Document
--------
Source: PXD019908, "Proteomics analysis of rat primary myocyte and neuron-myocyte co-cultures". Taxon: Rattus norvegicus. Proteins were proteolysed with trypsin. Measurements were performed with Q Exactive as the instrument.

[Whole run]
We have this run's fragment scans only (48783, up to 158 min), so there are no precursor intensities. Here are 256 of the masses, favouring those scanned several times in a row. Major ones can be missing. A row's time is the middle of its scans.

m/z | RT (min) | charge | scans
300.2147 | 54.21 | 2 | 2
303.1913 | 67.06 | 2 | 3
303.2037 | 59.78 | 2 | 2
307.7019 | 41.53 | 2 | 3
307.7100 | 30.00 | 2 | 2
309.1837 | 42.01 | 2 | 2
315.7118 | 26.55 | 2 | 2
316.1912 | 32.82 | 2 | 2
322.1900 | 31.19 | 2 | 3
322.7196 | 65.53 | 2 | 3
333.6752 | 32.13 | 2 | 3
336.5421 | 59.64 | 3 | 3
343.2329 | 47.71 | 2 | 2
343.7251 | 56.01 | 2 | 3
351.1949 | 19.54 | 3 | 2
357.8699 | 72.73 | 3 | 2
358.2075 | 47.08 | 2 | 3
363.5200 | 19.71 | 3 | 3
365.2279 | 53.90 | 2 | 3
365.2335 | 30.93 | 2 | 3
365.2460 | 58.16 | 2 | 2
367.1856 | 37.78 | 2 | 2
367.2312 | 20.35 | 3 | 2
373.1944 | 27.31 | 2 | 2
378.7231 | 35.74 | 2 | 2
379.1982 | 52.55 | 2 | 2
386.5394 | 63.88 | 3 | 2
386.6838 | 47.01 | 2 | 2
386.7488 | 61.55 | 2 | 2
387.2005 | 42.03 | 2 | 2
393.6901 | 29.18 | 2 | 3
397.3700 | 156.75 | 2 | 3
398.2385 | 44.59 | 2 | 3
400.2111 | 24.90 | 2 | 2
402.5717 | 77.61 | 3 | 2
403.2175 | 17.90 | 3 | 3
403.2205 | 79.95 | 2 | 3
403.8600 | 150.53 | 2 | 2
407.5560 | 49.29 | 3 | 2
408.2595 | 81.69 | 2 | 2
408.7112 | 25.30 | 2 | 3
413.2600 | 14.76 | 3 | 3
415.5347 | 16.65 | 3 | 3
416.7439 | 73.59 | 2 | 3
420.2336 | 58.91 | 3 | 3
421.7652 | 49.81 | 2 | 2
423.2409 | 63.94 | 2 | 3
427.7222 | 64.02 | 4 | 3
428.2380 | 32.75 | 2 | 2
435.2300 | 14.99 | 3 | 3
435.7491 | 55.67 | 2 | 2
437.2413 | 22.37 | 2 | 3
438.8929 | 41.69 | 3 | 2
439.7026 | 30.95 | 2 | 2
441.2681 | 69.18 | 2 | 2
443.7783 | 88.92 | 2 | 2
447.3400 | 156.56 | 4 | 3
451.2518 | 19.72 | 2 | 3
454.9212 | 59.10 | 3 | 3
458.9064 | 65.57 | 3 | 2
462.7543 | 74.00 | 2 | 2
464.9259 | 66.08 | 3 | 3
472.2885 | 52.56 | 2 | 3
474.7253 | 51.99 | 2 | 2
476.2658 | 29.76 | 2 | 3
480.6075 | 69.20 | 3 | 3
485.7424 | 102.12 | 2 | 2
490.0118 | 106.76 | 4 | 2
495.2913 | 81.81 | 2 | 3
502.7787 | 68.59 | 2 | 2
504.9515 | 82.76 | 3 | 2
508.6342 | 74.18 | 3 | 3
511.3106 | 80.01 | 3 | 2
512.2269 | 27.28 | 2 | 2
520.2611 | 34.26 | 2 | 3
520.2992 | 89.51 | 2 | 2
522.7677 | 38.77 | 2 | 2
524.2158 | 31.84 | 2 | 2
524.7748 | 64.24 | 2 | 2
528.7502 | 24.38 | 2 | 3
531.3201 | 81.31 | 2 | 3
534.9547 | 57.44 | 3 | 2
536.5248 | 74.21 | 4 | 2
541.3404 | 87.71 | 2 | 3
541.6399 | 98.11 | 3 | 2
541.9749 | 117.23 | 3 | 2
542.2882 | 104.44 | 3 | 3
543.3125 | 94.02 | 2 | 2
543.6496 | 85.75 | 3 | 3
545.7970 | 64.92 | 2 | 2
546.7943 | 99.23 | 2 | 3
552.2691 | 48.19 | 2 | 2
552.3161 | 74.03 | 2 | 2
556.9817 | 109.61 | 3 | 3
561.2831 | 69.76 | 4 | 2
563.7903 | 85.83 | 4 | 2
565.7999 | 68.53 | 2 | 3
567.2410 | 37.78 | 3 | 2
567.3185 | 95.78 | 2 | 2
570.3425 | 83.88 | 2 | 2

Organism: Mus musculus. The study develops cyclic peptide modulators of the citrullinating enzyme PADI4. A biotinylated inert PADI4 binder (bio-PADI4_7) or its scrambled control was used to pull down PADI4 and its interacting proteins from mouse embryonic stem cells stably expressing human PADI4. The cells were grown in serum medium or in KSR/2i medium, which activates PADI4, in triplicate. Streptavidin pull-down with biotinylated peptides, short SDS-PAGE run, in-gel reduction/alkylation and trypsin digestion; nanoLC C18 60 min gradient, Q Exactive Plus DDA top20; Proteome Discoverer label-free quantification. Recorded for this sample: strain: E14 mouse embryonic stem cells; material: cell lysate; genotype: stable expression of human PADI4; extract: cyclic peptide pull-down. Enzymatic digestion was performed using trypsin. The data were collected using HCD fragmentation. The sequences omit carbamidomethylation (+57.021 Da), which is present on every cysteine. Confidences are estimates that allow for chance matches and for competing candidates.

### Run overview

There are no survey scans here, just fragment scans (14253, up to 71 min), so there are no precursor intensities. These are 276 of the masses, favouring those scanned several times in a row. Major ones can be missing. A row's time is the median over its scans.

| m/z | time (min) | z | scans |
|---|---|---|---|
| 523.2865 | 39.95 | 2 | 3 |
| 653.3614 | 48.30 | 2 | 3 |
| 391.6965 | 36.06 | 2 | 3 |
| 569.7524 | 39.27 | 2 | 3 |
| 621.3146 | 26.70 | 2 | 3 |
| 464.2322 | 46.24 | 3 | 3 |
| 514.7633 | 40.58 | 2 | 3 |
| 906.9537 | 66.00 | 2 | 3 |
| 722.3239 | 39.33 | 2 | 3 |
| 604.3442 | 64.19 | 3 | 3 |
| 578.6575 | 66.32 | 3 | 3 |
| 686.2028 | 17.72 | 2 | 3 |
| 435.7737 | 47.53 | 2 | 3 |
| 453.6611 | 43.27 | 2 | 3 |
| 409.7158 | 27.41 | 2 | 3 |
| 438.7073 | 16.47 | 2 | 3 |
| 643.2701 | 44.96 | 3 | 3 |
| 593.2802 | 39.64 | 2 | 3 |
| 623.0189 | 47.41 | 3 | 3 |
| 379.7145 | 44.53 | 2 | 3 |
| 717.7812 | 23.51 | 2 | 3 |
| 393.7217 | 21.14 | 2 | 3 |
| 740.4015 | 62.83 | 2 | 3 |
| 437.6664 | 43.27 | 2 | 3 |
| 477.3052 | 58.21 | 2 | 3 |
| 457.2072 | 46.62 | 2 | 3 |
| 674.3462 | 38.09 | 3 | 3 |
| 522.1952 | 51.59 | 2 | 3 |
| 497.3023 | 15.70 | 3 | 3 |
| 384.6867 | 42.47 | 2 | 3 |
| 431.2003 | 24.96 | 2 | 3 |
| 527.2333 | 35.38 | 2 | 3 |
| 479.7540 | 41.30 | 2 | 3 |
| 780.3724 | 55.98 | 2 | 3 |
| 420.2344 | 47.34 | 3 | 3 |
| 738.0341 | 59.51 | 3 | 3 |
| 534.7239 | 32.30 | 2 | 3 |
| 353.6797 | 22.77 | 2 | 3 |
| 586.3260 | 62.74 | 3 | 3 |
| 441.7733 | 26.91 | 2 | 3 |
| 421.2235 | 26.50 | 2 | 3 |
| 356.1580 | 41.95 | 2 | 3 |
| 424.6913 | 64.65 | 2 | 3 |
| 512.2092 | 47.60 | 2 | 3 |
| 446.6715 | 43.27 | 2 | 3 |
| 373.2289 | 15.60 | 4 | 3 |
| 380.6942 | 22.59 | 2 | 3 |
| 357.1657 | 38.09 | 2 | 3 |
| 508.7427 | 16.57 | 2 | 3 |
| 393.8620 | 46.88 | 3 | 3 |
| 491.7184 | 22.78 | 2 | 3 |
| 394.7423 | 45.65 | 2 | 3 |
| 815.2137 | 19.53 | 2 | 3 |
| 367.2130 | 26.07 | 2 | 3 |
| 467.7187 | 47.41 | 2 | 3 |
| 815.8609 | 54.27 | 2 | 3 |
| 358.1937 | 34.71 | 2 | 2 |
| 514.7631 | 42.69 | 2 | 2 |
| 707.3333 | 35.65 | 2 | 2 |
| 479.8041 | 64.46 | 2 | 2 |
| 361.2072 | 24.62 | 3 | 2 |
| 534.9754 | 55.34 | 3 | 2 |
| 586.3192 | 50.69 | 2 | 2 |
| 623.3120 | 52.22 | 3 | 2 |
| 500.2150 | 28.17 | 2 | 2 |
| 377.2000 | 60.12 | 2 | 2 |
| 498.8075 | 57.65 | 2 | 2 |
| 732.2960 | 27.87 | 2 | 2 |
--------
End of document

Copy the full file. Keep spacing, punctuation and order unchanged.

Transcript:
Source: PXD019908, "Proteomics analysis of rat primary myocyte and neuron-myocyte co-cultures". Taxon: Rattus norvegicus. Proteins were proteolysed with trypsin. Measurements were performed with Q Exactive as the instrument.

[Whole run]
We have this run's fragment scans only (48783, up to 158 min), so there are no precursor intensities. Here are 256 of the masses, favouring those scanned several times in a row. Major ones can be missing. A row's time is the middle of its scans.

m/z | RT (min) | charge | scans
300.2147 | 54.21 | 2 | 2
303.1913 | 67.06 | 2 | 3
303.2037 | 59.78 | 2 | 2
307.7019 | 41.53 | 2 | 3
307.7100 | 30.00 | 2 | 2
309.1837 | 42.01 | 2 | 2
315.7118 | 26.55 | 2 | 2
316.1912 | 32.82 | 2 | 2
322.1900 | 31.19 | 2 | 3
322.7196 | 65.53 | 2 | 3
333.6752 | 32.13 | 2 | 3
336.5421 | 59.64 | 3 | 3
343.2329 | 47.71 | 2 | 2
343.7251 | 56.01 | 2 | 3
351.1949 | 19.54 | 3 | 2
357.8699 | 72.73 | 3 | 2
358.2075 | 47.08 | 2 | 3
363.5200 | 19.71 | 3 | 3
365.2279 | 53.90 | 2 | 3
365.2335 | 30.93 | 2 | 3
365.2460 | 58.16 | 2 | 2
367.1856 | 37.78 | 2 | 2
367.2312 | 20.35 | 3 | 2
373.1944 | 27.31 | 2 | 2
378.7231 | 35.74 | 2 | 2
379.1982 | 52.55 | 2 | 2
386.5394 | 63.88 | 3 | 2
386.6838 | 47.01 | 2 | 2
386.7488 | 61.55 | 2 | 2
387.2005 | 42.03 | 2 | 2
393.6901 | 29.18 | 2 | 3
397.3700 | 156.75 | 2 | 3
398.2385 | 44.59 | 2 | 3
400.2111 | 24.90 | 2 | 2
402.5717 | 77.61 | 3 | 2
403.2175 | 17.90 | 3 | 3
403.2205 | 79.95 | 2 | 3
403.8600 | 150.53 | 2 | 2
407.5560 | 49.29 | 3 | 2
408.2595 | 81.69 | 2 | 2
408.7112 | 25.30 | 2 | 3
413.2600 | 14.76 | 3 | 3
415.5347 | 16.65 | 3 | 3
416.7439 | 73.59 | 2 | 3
420.2336 | 58.91 | 3 | 3
421.7652 | 49.81 | 2 | 2
423.2409 | 63.94 | 2 | 3
427.7222 | 64.02 | 4 | 3
428.2380 | 32.75 | 2 | 2
435.2300 | 14.99 | 3 | 3
435.7491 | 55.67 | 2 | 2
437.2413 | 22.37 | 2 | 3
438.8929 | 41.69 | 3 | 2
439.7026 | 30.95 | 2 | 2
441.2681 | 69.18 | 2 | 2
443.7783 | 88.92 | 2 | 2
447.3400 | 156.56 | 4 | 3
451.2518 | 19.72 | 2 | 3
454.9212 | 59.10 | 3 | 3
458.9064 | 65.57 | 3 | 2
462.7543 | 74.00 | 2 | 2
464.9259 | 66.08 | 3 | 3
472.2885 | 52.56 | 2 | 3
474.7253 | 51.99 | 2 | 2
476.2658 | 29.76 | 2 | 3
480.6075 | 69.20 | 3 | 3
485.7424 | 102.12 | 2 | 2
490.0118 | 106.76 | 4 | 2
495.2913 | 81.81 | 2 | 3
502.7787 | 68.59 | 2 | 2
504.9515 | 82.76 | 3 | 2
508.6342 | 74.18 | 3 | 3
511.3106 | 80.01 | 3 | 2
512.2269 | 27.28 | 2 | 2
520.2611 | 34.26 | 2 | 3
520.2992 | 89.51 | 2 | 2
522.7677 | 38.77 | 2 | 2
524.2158 | 31.84 | 2 | 2
524.7748 | 64.24 | 2 | 2
528.7502 | 24.38 | 2 | 3
531.3201 | 81.31 | 2 | 3
534.9547 | 57.44 | 3 | 2
536.5248 | 74.21 | 4 | 2
541.3404 | 87.71 | 2 | 3
541.6399 | 98.11 | 3 | 2
541.9749 | 117.23 | 3 | 2
542.2882 | 104.44 | 3 | 3
543.3125 | 94.02 | 2 | 2
543.6496 | 85.75 | 3 | 3
545.7970 | 64.92 | 2 | 2
546.7943 | 99.23 | 2 | 3
552.2691 | 48.19 | 2 | 2
552.3161 | 74.03 | 2 | 2
556.9817 | 109.61 | 3 | 3
561.2831 | 69.76 | 4 | 2
563.7903 | 85.83 | 4 | 2
565.7999 | 68.53 | 2 | 3
567.2410 | 37.78 | 3 | 2
567.3185 | 95.78 | 2 | 2
570.3425 | 83.88 | 2 | 2

Organism: Mus musculus. The study develops cyclic peptide modulators of the citrullinating enzyme PADI4. A biotinylated inert PADI4 binder (bio-PADI4_7) or its scrambled control was used to pull down PADI4 and its interacting proteins from mouse embryonic stem cells stably expressing human PADI4. The cells were grown in serum medium or in KSR/2i medium, which activates PADI4, in triplicate. Streptavidin pull-down with biotinylated peptides, short SDS-PAGE run, in-gel reduction/alkylation and trypsin digestion; nanoLC C18 60 min gradient, Q Exactive Plus DDA top20; Proteome Discoverer label-free quantification. Recorded for this sample: strain: E14 mouse embryonic stem cells; material: cell lysate; genotype: stable expression of human PADI4; extract: cyclic peptide pull-down. Enzymatic digestion was performed using trypsin. The data were collected using HCD fragmentation. The sequences omit carbamidomethylation (+57.021 Da), which is present on every cysteine. Confidences are estimates that allow for chance matches and for competing candidates.

### Run overview

There are no survey scans here, just fragment scans (14253, up to 71 min), so there are no precursor intensities. These are 276 of the masses, favouring those scanned several times in a row. Major ones can be missing. A row's time is the median over its scans.

| m/z | time (min) | z | scans |
|---|---|---|---|
| 523.2865 | 39.95 | 2 | 3 |
| 653.3614 | 48.30 | 2 | 3 |
| 391.6965 | 36.06 | 2 | 3 |
| 569.7524 | 39.27 | 2 | 3 |
| 621.3146 | 26.70 | 2 | 3 |
| 464.2322 | 46.24 | 3 | 3 |
| 514.7633 | 40.58 | 2 | 3 |
| 906.9537 | 66.00 | 2 | 3 |
| 722.3239 | 39.33 | 2 | 3 |
| 604.3442 | 64.19 | 3 | 3 |
| 578.6575 | 66.32 | 3 | 3 |
| 686.2028 | 17.72 | 2 | 3 |
| 435.7737 | 47.53 | 2 | 3 |
| 453.6611 | 43.27 | 2 | 3 |
| 409.7158 | 27.41 | 2 | 3 |
| 438.7073 | 16.47 | 2 | 3 |
| 643.2701 | 44.96 | 3 | 3 |
| 593.2802 | 39.64 | 2 | 3 |
| 623.0189 | 47.41 | 3 | 3 |
| 379.7145 | 44.53 | 2 | 3 |
| 717.7812 | 23.51 | 2 | 3 |
| 393.7217 | 21.14 | 2 | 3 |
| 740.4015 | 62.83 | 2 | 3 |
| 437.6664 | 43.27 | 2 | 3 |
| 477.3052 | 58.21 | 2 | 3 |
| 457.2072 | 46.62 | 2 | 3 |
| 674.3462 | 38.09 | 3 | 3 |
| 522.1952 | 51.59 | 2 | 3 |
| 497.3023 | 15.70 | 3 | 3 |
| 384.6867 | 42.47 | 2 | 3 |
| 431.2003 | 24.96 | 2 | 3 |
| 527.2333 | 35.38 | 2 | 3 |
| 479.7540 | 41.30 | 2 | 3 |
| 780.3724 | 55.98 | 2 | 3 |
| 420.2344 | 47.34 | 3 | 3 |
| 738.0341 | 59.51 | 3 | 3 |
| 534.7239 | 32.30 | 2 | 3 |
| 353.6797 | 22.77 | 2 | 3 |
| 586.3260 | 62.74 | 3 | 3 |
| 441.7733 | 26.91 | 2 | 3 |
| 421.2235 | 26.50 | 2 | 3 |
| 356.1580 | 41.95 | 2 | 3 |
| 424.6913 | 64.65 | 2 | 3 |
| 512.2092 | 47.60 | 2 | 3 |
| 446.6715 | 43.27 | 2 | 3 |
| 373.2289 | 15.60 | 4 | 3 |
| 380.6942 | 22.59 | 2 | 3 |
| 357.1657 | 38.09 | 2 | 3 |
| 508.7427 | 16.57 | 2 | 3 |
| 393.8620 | 46.88 | 3 | 3 |
| 491.7184 | 22.78 | 2 | 3 |
| 394.7423 | 45.65 | 2 | 3 |
| 815.2137 | 19.53 | 2 | 3 |
| 367.2130 | 26.07 | 2 | 3 |
| 467.7187 | 47.41 | 2 | 3 |
| 815.8609 | 54.27 | 2 | 3 |
| 358.1937 | 34.71 | 2 | 2 |
| 514.7631 | 42.69 | 2 | 2 |
| 707.3333 | 35.65 | 2 | 2 |
| 479.8041 | 64.46 | 2 | 2 |
| 361.2072 | 24.62 | 3 | 2 |
| 534.9754 | 55.34 | 3 | 2 |
| 586.3192 | 50.69 | 2 | 2 |
| 623.3120 | 52.22 | 3 | 2 |
| 500.2150 | 28.17 | 2 | 2 |
| 377.2000 | 60.12 | 2 | 2 |
| 498.8075 | 57.65 | 2 | 2 |
| 732.2960 | 27.87 | 2 | 2 |